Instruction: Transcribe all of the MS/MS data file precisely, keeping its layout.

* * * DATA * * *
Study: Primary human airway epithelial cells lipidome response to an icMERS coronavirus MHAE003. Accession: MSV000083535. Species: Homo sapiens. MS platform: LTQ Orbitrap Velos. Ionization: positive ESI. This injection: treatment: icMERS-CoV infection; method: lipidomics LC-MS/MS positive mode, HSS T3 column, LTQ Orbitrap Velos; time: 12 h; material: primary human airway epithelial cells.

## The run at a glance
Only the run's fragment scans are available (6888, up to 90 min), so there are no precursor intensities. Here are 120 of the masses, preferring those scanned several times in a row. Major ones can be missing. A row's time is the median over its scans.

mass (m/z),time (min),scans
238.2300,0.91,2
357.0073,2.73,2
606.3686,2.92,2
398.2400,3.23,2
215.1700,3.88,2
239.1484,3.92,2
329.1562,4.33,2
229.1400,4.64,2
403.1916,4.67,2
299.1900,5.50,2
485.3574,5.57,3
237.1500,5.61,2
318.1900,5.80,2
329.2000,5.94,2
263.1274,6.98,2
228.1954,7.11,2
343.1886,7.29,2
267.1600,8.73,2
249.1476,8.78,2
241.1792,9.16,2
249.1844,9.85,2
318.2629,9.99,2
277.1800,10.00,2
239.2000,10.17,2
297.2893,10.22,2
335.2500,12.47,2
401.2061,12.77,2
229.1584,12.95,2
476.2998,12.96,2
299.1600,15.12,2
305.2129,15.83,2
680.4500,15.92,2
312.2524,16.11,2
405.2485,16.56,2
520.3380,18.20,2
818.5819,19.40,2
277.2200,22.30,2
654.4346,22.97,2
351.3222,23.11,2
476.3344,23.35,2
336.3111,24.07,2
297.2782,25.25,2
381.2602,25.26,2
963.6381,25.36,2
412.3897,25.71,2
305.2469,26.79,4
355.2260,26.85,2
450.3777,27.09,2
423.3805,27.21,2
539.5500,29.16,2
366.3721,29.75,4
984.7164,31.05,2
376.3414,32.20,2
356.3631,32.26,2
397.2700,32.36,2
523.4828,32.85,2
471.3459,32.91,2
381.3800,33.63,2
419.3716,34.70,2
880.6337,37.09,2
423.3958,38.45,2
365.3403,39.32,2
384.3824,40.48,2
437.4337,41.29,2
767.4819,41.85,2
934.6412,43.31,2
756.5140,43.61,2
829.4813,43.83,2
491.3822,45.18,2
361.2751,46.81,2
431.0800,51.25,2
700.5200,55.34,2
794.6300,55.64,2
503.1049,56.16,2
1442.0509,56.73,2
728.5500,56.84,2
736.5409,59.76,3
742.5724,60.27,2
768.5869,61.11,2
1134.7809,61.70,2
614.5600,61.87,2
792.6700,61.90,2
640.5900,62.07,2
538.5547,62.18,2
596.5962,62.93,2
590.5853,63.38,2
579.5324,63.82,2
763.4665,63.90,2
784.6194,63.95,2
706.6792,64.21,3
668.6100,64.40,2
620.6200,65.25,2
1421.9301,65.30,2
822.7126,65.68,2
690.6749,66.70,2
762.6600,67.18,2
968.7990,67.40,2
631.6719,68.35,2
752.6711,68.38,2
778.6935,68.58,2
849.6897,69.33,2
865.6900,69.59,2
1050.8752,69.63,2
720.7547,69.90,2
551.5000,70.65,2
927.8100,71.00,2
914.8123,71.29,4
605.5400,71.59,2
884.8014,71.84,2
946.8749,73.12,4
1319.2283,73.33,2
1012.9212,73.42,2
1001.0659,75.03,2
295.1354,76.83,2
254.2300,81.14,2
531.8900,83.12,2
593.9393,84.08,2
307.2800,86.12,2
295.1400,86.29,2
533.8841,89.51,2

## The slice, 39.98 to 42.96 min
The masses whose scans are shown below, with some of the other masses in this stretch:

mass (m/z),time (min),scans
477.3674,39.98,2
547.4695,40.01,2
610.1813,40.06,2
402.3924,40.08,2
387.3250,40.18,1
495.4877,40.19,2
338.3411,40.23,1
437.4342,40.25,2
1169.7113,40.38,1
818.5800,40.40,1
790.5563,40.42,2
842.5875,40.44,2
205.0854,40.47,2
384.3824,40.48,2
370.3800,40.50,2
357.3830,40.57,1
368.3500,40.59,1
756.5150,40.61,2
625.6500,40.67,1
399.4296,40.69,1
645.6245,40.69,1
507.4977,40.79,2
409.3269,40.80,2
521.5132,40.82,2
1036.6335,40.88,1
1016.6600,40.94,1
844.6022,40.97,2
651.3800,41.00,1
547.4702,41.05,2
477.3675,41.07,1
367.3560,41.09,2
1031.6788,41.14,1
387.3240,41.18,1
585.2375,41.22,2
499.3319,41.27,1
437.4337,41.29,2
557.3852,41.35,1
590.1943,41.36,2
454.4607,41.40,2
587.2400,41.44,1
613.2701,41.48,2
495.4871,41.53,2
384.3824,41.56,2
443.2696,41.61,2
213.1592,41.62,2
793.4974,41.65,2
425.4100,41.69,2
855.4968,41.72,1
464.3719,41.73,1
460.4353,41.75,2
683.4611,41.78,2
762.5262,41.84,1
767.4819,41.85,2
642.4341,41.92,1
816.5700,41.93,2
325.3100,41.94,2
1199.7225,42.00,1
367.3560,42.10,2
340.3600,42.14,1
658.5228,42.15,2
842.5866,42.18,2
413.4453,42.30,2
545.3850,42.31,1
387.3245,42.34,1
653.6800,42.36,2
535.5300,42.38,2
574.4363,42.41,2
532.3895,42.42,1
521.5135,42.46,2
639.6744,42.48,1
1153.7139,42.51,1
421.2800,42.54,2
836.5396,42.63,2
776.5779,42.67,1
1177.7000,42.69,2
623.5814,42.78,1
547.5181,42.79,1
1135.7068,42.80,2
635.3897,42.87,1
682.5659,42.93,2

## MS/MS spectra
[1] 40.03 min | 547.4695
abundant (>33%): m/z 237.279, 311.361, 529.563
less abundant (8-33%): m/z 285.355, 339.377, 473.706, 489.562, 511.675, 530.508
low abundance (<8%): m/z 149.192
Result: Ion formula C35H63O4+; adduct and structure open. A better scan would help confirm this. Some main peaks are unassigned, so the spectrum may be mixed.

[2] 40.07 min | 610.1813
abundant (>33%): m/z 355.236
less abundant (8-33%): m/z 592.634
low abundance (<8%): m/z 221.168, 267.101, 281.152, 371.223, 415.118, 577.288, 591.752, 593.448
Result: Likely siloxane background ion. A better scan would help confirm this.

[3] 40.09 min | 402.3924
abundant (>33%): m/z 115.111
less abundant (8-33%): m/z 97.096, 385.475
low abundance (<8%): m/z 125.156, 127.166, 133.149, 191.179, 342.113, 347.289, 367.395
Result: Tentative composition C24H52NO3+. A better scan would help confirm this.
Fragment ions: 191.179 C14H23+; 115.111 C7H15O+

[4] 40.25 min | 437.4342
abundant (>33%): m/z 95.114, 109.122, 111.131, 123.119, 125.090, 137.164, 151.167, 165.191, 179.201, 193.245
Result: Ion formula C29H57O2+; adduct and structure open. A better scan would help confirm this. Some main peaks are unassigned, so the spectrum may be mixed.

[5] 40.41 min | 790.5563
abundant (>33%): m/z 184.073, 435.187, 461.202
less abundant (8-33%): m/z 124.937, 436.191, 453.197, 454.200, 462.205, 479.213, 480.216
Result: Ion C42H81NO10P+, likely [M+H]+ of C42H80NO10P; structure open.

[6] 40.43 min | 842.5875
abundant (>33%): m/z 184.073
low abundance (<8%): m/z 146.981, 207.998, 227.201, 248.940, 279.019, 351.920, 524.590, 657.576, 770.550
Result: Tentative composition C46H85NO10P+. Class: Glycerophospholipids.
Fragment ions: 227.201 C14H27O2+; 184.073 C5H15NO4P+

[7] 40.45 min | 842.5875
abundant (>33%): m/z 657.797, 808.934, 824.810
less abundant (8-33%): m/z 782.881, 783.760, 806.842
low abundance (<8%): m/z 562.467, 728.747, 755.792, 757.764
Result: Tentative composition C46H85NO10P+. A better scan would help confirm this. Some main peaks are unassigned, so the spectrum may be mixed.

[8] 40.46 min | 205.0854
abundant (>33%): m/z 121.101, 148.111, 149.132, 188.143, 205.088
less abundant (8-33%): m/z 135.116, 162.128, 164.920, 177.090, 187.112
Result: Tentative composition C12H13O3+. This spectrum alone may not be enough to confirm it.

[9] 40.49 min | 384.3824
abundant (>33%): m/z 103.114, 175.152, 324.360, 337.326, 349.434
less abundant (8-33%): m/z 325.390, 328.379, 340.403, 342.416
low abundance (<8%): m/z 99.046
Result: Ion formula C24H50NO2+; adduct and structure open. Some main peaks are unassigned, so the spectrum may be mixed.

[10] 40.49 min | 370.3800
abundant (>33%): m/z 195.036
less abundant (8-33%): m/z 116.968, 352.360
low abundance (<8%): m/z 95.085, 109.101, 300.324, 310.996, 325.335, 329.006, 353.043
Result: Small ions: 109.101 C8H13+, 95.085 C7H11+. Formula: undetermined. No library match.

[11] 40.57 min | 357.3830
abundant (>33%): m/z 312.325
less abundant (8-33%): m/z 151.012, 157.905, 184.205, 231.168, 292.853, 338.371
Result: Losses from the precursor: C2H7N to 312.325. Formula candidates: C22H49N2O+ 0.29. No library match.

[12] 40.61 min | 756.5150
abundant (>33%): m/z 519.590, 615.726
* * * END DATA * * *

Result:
Study: Primary human airway epithelial cells lipidome response to an icMERS coronavirus MHAE003. Accession: MSV000083535. Species: Homo sapiens. MS platform: LTQ Orbitrap Velos. Ionization: positive ESI. This injection: treatment: icMERS-CoV infection; method: lipidomics LC-MS/MS positive mode, HSS T3 column, LTQ Orbitrap Velos; time: 12 h; material: primary human airway epithelial cells.

## The run at a glance
Only the run's fragment scans are available (6888, up to 90 min), so there are no precursor intensities. Here are 120 of the masses, preferring those scanned several times in a row. Major ones can be missing. A row's time is the median over its scans.

mass (m/z),time (min),scans
238.2300,0.91,2
357.0073,2.73,2
606.3686,2.92,2
398.2400,3.23,2
215.1700,3.88,2
239.1484,3.92,2
329.1562,4.33,2
229.1400,4.64,2
403.1916,4.67,2
299.1900,5.50,2
485.3574,5.57,3
237.1500,5.61,2
318.1900,5.80,2
329.2000,5.94,2
263.1274,6.98,2
228.1954,7.11,2
343.1886,7.29,2
267.1600,8.73,2
249.1476,8.78,2
241.1792,9.16,2
249.1844,9.85,2
318.2629,9.99,2
277.1800,10.00,2
239.2000,10.17,2
297.2893,10.22,2
335.2500,12.47,2
401.2061,12.77,2
229.1584,12.95,2
476.2998,12.96,2
299.1600,15.12,2
305.2129,15.83,2
680.4500,15.92,2
312.2524,16.11,2
405.2485,16.56,2
520.3380,18.20,2
818.5819,19.40,2
277.2200,22.30,2
654.4346,22.97,2
351.3222,23.11,2
476.3344,23.35,2
336.3111,24.07,2
297.2782,25.25,2
381.2602,25.26,2
963.6381,25.36,2
412.3897,25.71,2
305.2469,26.79,4
355.2260,26.85,2
450.3777,27.09,2
423.3805,27.21,2
539.5500,29.16,2
366.3721,29.75,4
984.7164,31.05,2
376.3414,32.20,2
356.3631,32.26,2
397.2700,32.36,2
523.4828,32.85,2
471.3459,32.91,2
381.3800,33.63,2
419.3716,34.70,2
880.6337,37.09,2
423.3958,38.45,2
365.3403,39.32,2
384.3824,40.48,2
437.4337,41.29,2
767.4819,41.85,2
934.6412,43.31,2
756.5140,43.61,2
829.4813,43.83,2
491.3822,45.18,2
361.2751,46.81,2
431.0800,51.25,2
700.5200,55.34,2
794.6300,55.64,2
503.1049,56.16,2
1442.0509,56.73,2
728.5500,56.84,2
736.5409,59.76,3
742.5724,60.27,2
768.5869,61.11,2
1134.7809,61.70,2
614.5600,61.87,2
792.6700,61.90,2
640.5900,62.07,2
538.5547,62.18,2
596.5962,62.93,2
590.5853,63.38,2
579.5324,63.82,2
763.4665,63.90,2
784.6194,63.95,2
706.6792,64.21,3
668.6100,64.40,2
620.6200,65.25,2
1421.9301,65.30,2
822.7126,65.68,2
690.6749,66.70,2
762.6600,67.18,2
968.7990,67.40,2
631.6719,68.35,2
752.6711,68.38,2
778.6935,68.58,2
849.6897,69.33,2
865.6900,69.59,2
1050.8752,69.63,2
720.7547,69.90,2
551.5000,70.65,2
927.8100,71.00,2
914.8123,71.29,4
605.5400,71.59,2
884.8014,71.84,2
946.8749,73.12,4
1319.2283,73.33,2
1012.9212,73.42,2
1001.0659,75.03,2
295.1354,76.83,2
254.2300,81.14,2
531.8900,83.12,2
593.9393,84.08,2
307.2800,86.12,2
295.1400,86.29,2
533.8841,89.51,2

## The slice, 39.98 to 42.96 min
The masses whose scans are shown below, with some of the other masses in this stretch:

mass (m/z),time (min),scans
477.3674,39.98,2
547.4695,40.01,2
610.1813,40.06,2
402.3924,40.08,2
387.3250,40.18,1
495.4877,40.19,2
338.3411,40.23,1
437.4342,40.25,2
1169.7113,40.38,1
818.5800,40.40,1
790.5563,40.42,2
842.5875,40.44,2
205.0854,40.47,2
384.3824,40.48,2
370.3800,40.50,2
357.3830,40.57,1
368.3500,40.59,1
756.5150,40.61,2
625.6500,40.67,1
399.4296,40.69,1
645.6245,40.69,1
507.4977,40.79,2
409.3269,40.80,2
521.5132,40.82,2
1036.6335,40.88,1
1016.6600,40.94,1
844.6022,40.97,2
651.3800,41.00,1
547.4702,41.05,2
477.3675,41.07,1
367.3560,41.09,2
1031.6788,41.14,1
387.3240,41.18,1
585.2375,41.22,2
499.3319,41.27,1
437.4337,41.29,2
557.3852,41.35,1
590.1943,41.36,2
454.4607,41.40,2
587.2400,41.44,1
613.2701,41.48,2
495.4871,41.53,2
384.3824,41.56,2
443.2696,41.61,2
213.1592,41.62,2
793.4974,41.65,2
425.4100,41.69,2
855.4968,41.72,1
464.3719,41.73,1
460.4353,41.75,2
683.4611,41.78,2
762.5262,41.84,1
767.4819,41.85,2
642.4341,41.92,1
816.5700,41.93,2
325.3100,41.94,2
1199.7225,42.00,1
367.3560,42.10,2
340.3600,42.14,1
658.5228,42.15,2
842.5866,42.18,2
413.4453,42.30,2
545.3850,42.31,1
387.3245,42.34,1
653.6800,42.36,2
535.5300,42.38,2
574.4363,42.41,2
532.3895,42.42,1
521.5135,42.46,2
639.6744,42.48,1
1153.7139,42.51,1
421.2800,42.54,2
836.5396,42.63,2
776.5779,42.67,1
1177.7000,42.69,2
623.5814,42.78,1
547.5181,42.79,1
1135.7068,42.80,2
635.3897,42.87,1
682.5659,42.93,2

## MS/MS spectra
[1] 40.03 min | 547.4695
abundant (>33%): m/z 237.279, 311.361, 529.563
less abundant (8-33%): m/z 285.355, 339.377, 473.706, 489.562, 511.675, 530.508
low abundance (<8%): m/z 149.192
Result: Ion formula C35H63O4+; adduct and structure open. A better scan would help confirm this. Some main peaks are unassigned, so the spectrum may be mixed.

[2] 40.07 min | 610.1813
abundant (>33%): m/z 355.236
less abundant (8-33%): m/z 592.634
low abundance (<8%): m/z 221.168, 267.101, 281.152, 371.223, 415.118, 577.288, 591.752, 593.448
Result: Likely siloxane background ion. A better scan would help confirm this.

[3] 40.09 min | 402.3924
abundant (>33%): m/z 115.111
less abundant (8-33%): m/z 97.096, 385.475
low abundance (<8%): m/z 125.156, 127.166, 133.149, 191.179, 342.113, 347.289, 367.395
Result: Tentative composition C24H52NO3+. A better scan would help confirm this.
Fragment ions: 191.179 C14H23+; 115.111 C7H15O+

[4] 40.25 min | 437.4342
abundant (>33%): m/z 95.114, 109.122, 111.131, 123.119, 125.090, 137.164, 151.167, 165.191, 179.201, 193.245
Result: Ion formula C29H57O2+; adduct and structure open. A better scan would help confirm this. Some main peaks are unassigned, so the spectrum may be mixed.

[5] 40.41 min | 790.5563
abundant (>33%): m/z 184.073, 435.187, 461.202
less abundant (8-33%): m/z 124.937, 436.191, 453.197, 454.200, 462.205, 479.213, 480.216
Result: Ion C42H81NO10P+, likely [M+H]+ of C42H80NO10P; structure open.

[6] 40.43 min | 842.5875
abundant (>33%): m/z 184.073
low abundance (<8%): m/z 146.981, 207.998, 227.201, 248.940, 279.019, 351.920, 524.590, 657.576, 770.550
Result: Tentative composition C46H85NO10P+. Class: Glycerophospholipids.
Fragment ions: 227.201 C14H27O2+; 184.073 C5H15NO4P+

[7] 40.45 min | 842.5875
abundant (>33%): m/z 657.797, 808.934, 824.810
less abundant (8-33%): m/z 782.881, 783.760, 806.842
low abundance (<8%): m/z 562.467, 728.747, 755.792, 757.764
Result: Tentative composition C46H85NO10P+. A better scan would help confirm this. Some main peaks are unassigned, so the spectrum may be mixed.

[8] 40.46 min | 205.0854
abundant (>33%): m/z 121.101, 148.111, 149.132, 188.143, 205.088
less abundant (8-33%): m/z 135.116, 162.128, 164.920, 177.090, 187.112
Result: Tentative composition C12H13O3+. This spectrum alone may not be enough to confirm it.

[9] 40.49 min | 384.3824
abundant (>33%): m/z 103.114, 175.152, 324.360, 337.326, 349.434
less abundant (8-33%): m/z 325.390, 328.379, 340.403, 342.416
low abundance (<8%): m/z 99.046
Result: Ion formula C24H50NO2+; adduct and structure open. Some main peaks are unassigned, so the spectrum may be mixed.

[10] 40.49 min | 370.3800
abundant (>33%): m/z 195.036
less abundant (8-33%): m/z 116.968, 352.360
low abundance (<8%): m/z 95.085, 109.101, 300.324, 310.996, 325.335, 329.006, 353.043
Result: Small ions: 109.101 C8H13+, 95.085 C7H11+. Formula: undetermined. No library match.

[11] 40.57 min | 357.3830
abundant (>33%): m/z 312.325
less abundant (8-33%): m/z 151.012, 157.905, 184.205, 231.168, 292.853, 338.371
Result: Losses from the precursor: C2H7N to 312.325. Formula candidates: C22H49N2O+ 0.29. No library match.

[12] 40.61 min | 756.5150
abundant (>33%): m/z 519.590, 615.726